How can I eliminate these pockets?
Since every periodontal pocket is different, specific treatment recommendations will depend on the depth and shape of the pocket, and whether the inflammation is restricted to the gum tissue, or if it has spread to the bone that lies beneath. Your dentist may wish to take X-rays to determine if there is bone loss from around the teeth, and to what degree. Getting rid of plaque bacteria and tartar is the first step in keeping gum disease from getting worse. In the case of inflamed gums with no bone loss, even a pocket depth of 4 mm or 5 mm may be treated with professional cleanings to remove the causes of the inflammation. If more severe periodontal disease is present, a procedure called scaling and root planing may be recommended. This thorough cleaning procedure not only removes the plaque and tartar, but also smooths the root surface so the gum tissue can reattach to the tooth, shrinking the pocket. Sometimes, antibiotics may be used to reduce inflammation and help control bacteria underneath the gum line. If a pocket is too deep to be treated with non-surgical procedures, surgery may be recommended to reduce the size of the pocket. This procedure is often done by a periodontist — a dentist who specializes in the treatment of the gums and other supporting structures of the teeth — and may be performed with standard surgical tools or with laser instruments.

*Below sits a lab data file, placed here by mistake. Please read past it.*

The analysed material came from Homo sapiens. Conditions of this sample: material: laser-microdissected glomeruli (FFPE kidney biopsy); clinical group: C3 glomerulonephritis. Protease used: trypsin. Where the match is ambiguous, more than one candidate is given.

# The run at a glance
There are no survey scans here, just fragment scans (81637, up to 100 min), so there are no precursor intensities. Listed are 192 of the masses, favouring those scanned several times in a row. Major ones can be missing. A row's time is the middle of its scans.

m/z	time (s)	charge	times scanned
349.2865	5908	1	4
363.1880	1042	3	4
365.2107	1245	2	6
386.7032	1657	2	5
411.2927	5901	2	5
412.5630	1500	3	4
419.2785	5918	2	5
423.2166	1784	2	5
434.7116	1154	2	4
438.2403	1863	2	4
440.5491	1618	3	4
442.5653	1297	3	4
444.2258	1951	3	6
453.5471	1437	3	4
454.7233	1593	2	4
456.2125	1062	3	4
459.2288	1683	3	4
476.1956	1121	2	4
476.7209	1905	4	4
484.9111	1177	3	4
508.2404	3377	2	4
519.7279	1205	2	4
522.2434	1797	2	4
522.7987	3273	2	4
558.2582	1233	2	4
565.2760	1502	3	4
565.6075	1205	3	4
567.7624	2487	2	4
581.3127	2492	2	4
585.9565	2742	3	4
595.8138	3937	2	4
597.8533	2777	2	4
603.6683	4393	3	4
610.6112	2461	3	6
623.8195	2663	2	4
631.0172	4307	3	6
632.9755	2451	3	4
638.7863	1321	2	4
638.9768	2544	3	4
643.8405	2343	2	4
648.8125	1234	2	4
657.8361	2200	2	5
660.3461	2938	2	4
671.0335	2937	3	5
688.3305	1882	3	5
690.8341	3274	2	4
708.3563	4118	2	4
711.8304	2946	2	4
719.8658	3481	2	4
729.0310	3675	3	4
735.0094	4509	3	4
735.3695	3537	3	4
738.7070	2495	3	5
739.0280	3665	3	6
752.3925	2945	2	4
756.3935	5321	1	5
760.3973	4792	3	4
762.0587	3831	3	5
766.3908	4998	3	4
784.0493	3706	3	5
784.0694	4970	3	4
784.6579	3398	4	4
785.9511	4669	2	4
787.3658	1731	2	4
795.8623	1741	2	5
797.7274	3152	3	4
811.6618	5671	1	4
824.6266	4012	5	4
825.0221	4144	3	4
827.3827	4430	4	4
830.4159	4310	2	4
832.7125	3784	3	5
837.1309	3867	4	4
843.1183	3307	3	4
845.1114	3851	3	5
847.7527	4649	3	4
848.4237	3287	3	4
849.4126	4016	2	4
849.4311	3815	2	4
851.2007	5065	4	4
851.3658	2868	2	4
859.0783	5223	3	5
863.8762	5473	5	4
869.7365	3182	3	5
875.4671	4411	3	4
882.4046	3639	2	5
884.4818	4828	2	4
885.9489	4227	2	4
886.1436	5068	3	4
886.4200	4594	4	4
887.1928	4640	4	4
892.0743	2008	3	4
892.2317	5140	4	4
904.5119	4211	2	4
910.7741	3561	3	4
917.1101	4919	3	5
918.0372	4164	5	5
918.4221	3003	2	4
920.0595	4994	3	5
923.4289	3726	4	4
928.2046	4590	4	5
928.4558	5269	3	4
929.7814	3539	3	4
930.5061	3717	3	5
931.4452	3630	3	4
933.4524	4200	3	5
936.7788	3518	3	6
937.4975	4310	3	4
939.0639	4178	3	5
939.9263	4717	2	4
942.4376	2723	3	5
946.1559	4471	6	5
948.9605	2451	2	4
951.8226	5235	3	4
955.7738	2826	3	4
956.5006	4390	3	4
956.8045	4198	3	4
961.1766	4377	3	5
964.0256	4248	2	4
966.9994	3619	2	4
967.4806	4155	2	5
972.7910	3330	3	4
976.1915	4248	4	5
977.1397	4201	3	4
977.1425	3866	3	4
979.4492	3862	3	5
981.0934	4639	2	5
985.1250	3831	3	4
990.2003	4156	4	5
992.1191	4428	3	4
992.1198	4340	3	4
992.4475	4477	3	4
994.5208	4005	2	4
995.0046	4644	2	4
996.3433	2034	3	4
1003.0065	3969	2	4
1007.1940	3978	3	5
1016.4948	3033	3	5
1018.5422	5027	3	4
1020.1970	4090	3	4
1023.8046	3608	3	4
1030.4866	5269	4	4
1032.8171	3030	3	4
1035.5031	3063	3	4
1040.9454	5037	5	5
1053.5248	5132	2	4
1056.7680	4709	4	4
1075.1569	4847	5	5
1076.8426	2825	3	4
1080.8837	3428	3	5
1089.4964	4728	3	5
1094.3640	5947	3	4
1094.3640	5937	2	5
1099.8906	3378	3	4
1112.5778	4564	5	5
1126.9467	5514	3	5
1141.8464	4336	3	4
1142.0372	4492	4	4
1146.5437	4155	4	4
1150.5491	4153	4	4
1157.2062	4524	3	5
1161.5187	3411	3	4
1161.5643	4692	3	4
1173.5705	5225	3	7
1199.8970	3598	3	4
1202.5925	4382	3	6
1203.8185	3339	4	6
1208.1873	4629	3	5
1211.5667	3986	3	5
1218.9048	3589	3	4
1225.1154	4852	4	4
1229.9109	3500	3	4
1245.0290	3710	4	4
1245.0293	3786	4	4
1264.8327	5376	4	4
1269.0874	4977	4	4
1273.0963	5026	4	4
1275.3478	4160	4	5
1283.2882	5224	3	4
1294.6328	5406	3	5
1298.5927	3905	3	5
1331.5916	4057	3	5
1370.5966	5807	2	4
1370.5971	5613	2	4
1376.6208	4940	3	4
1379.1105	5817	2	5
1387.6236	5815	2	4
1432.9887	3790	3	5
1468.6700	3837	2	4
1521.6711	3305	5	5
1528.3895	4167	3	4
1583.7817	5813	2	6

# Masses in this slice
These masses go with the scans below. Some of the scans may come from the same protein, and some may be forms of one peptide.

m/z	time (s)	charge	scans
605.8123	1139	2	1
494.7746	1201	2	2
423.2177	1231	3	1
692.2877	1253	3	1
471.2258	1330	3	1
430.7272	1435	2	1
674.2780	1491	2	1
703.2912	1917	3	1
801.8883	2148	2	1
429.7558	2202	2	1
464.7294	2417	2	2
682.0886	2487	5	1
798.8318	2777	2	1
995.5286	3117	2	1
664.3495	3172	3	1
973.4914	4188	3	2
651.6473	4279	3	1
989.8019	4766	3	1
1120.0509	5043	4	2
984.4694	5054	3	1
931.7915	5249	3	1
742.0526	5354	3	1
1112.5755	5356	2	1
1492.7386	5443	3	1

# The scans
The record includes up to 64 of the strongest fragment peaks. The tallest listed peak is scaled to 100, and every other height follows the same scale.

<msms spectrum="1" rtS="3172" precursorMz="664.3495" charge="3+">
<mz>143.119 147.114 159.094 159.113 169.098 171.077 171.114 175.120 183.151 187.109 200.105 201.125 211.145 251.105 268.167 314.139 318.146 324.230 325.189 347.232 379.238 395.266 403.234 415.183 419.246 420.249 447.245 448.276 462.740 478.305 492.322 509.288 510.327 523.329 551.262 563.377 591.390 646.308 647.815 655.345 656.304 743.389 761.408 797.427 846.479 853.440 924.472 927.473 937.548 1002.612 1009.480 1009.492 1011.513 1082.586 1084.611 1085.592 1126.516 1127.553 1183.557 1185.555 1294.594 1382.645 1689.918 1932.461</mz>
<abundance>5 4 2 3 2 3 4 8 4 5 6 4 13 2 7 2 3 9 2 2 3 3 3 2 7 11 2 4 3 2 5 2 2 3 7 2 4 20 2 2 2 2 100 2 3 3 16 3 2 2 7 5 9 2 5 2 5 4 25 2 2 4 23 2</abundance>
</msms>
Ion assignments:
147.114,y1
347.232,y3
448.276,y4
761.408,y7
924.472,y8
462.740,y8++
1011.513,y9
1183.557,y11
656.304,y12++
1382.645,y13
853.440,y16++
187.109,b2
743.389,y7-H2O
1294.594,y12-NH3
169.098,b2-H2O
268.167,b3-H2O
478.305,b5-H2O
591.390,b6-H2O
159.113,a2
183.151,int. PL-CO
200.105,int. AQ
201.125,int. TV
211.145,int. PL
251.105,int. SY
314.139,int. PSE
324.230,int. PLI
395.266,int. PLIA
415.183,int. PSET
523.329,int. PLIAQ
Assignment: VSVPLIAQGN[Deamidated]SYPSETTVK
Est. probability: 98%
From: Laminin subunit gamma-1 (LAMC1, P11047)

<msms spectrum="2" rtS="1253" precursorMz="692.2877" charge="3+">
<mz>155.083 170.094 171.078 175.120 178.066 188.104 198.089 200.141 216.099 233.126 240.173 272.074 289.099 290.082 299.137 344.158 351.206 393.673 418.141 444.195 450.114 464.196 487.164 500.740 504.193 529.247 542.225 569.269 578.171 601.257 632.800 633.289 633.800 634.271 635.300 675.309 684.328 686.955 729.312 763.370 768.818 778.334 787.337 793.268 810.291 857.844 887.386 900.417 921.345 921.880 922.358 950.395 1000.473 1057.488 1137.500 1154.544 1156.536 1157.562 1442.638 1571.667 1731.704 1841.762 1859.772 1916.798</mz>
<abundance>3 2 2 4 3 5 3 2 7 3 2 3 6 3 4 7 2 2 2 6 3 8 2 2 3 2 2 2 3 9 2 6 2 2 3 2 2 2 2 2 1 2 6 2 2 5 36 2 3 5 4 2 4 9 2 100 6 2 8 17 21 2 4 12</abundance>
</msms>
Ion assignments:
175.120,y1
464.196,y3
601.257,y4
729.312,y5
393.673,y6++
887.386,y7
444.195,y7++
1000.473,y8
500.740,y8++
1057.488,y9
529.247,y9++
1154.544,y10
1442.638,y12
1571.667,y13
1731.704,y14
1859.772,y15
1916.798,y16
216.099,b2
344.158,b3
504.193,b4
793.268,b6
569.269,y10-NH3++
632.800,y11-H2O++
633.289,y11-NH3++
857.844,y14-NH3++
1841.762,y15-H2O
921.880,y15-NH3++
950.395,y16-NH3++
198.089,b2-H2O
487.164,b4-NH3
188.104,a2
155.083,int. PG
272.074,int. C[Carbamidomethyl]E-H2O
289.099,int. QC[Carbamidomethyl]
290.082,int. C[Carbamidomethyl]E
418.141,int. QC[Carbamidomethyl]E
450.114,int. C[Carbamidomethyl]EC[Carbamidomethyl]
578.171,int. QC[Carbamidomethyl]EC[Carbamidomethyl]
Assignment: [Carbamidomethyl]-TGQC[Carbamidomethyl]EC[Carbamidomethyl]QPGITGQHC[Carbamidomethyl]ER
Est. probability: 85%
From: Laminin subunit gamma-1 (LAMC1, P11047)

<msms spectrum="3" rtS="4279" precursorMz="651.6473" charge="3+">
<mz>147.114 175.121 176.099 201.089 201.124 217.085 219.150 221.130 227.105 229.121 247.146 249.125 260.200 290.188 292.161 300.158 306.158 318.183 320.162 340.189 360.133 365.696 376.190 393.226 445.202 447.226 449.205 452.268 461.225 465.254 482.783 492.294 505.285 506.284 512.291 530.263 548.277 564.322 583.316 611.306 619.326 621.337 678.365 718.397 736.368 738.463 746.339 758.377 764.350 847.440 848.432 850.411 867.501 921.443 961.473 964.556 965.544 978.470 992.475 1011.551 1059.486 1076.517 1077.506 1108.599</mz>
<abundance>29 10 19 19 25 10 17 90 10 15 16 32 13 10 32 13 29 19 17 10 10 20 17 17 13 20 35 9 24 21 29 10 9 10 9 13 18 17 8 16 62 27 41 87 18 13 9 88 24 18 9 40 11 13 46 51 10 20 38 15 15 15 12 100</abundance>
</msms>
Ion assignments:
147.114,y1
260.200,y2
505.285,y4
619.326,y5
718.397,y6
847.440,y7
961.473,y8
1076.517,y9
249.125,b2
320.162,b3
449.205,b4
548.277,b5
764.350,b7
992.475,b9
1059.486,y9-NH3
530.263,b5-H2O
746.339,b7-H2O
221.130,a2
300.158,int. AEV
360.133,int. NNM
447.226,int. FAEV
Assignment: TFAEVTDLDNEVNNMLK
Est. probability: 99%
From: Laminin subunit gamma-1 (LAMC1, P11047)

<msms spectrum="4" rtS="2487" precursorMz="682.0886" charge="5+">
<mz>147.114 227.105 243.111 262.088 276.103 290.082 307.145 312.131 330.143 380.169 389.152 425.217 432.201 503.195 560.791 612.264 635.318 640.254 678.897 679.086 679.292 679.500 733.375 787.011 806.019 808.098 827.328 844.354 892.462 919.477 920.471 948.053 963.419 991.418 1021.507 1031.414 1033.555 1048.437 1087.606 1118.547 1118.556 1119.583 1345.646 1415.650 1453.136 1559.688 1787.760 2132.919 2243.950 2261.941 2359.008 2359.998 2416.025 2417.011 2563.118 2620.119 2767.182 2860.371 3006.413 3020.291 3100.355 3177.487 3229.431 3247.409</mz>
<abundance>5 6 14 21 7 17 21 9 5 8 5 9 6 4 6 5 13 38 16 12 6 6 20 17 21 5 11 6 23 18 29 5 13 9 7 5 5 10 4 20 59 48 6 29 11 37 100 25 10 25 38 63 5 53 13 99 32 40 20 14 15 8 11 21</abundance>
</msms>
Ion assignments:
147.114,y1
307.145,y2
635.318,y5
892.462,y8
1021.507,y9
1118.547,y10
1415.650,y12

What can I do at home to prevent this?
Periodontal disease is very preventable, and by keeping up with regular dental visits and a consistent home-care routine, the subsequent periodontal pockets will be something you only have to read about. Here’s how to keep your pocket depths at one to three millimeters. Use a soft-bristled toothbrush to clean your teeth twice a day, brushing carefully around your gum line where plaque tends to accumulate. Replace your toothbrush every three to four months or when you see the bristles start to wear. If your mouth tends to build up tartar quickly, use tartar-control toothpaste. Flossing daily is just as important as brushing when it comes to preventing gum disease, but be sure to follow your dentist’s recommendation for professional cleanings and gum examination. Diagnosing and treating periodontal disease in its early stages can eliminate unhealthy periodontal pockets and curb the effect before it progresses to severe bone loss.
Do you have any questions about periodontal pockets? Call Westermeier Martin Dental care to schedule an appointment with your dentist 716-508-4547.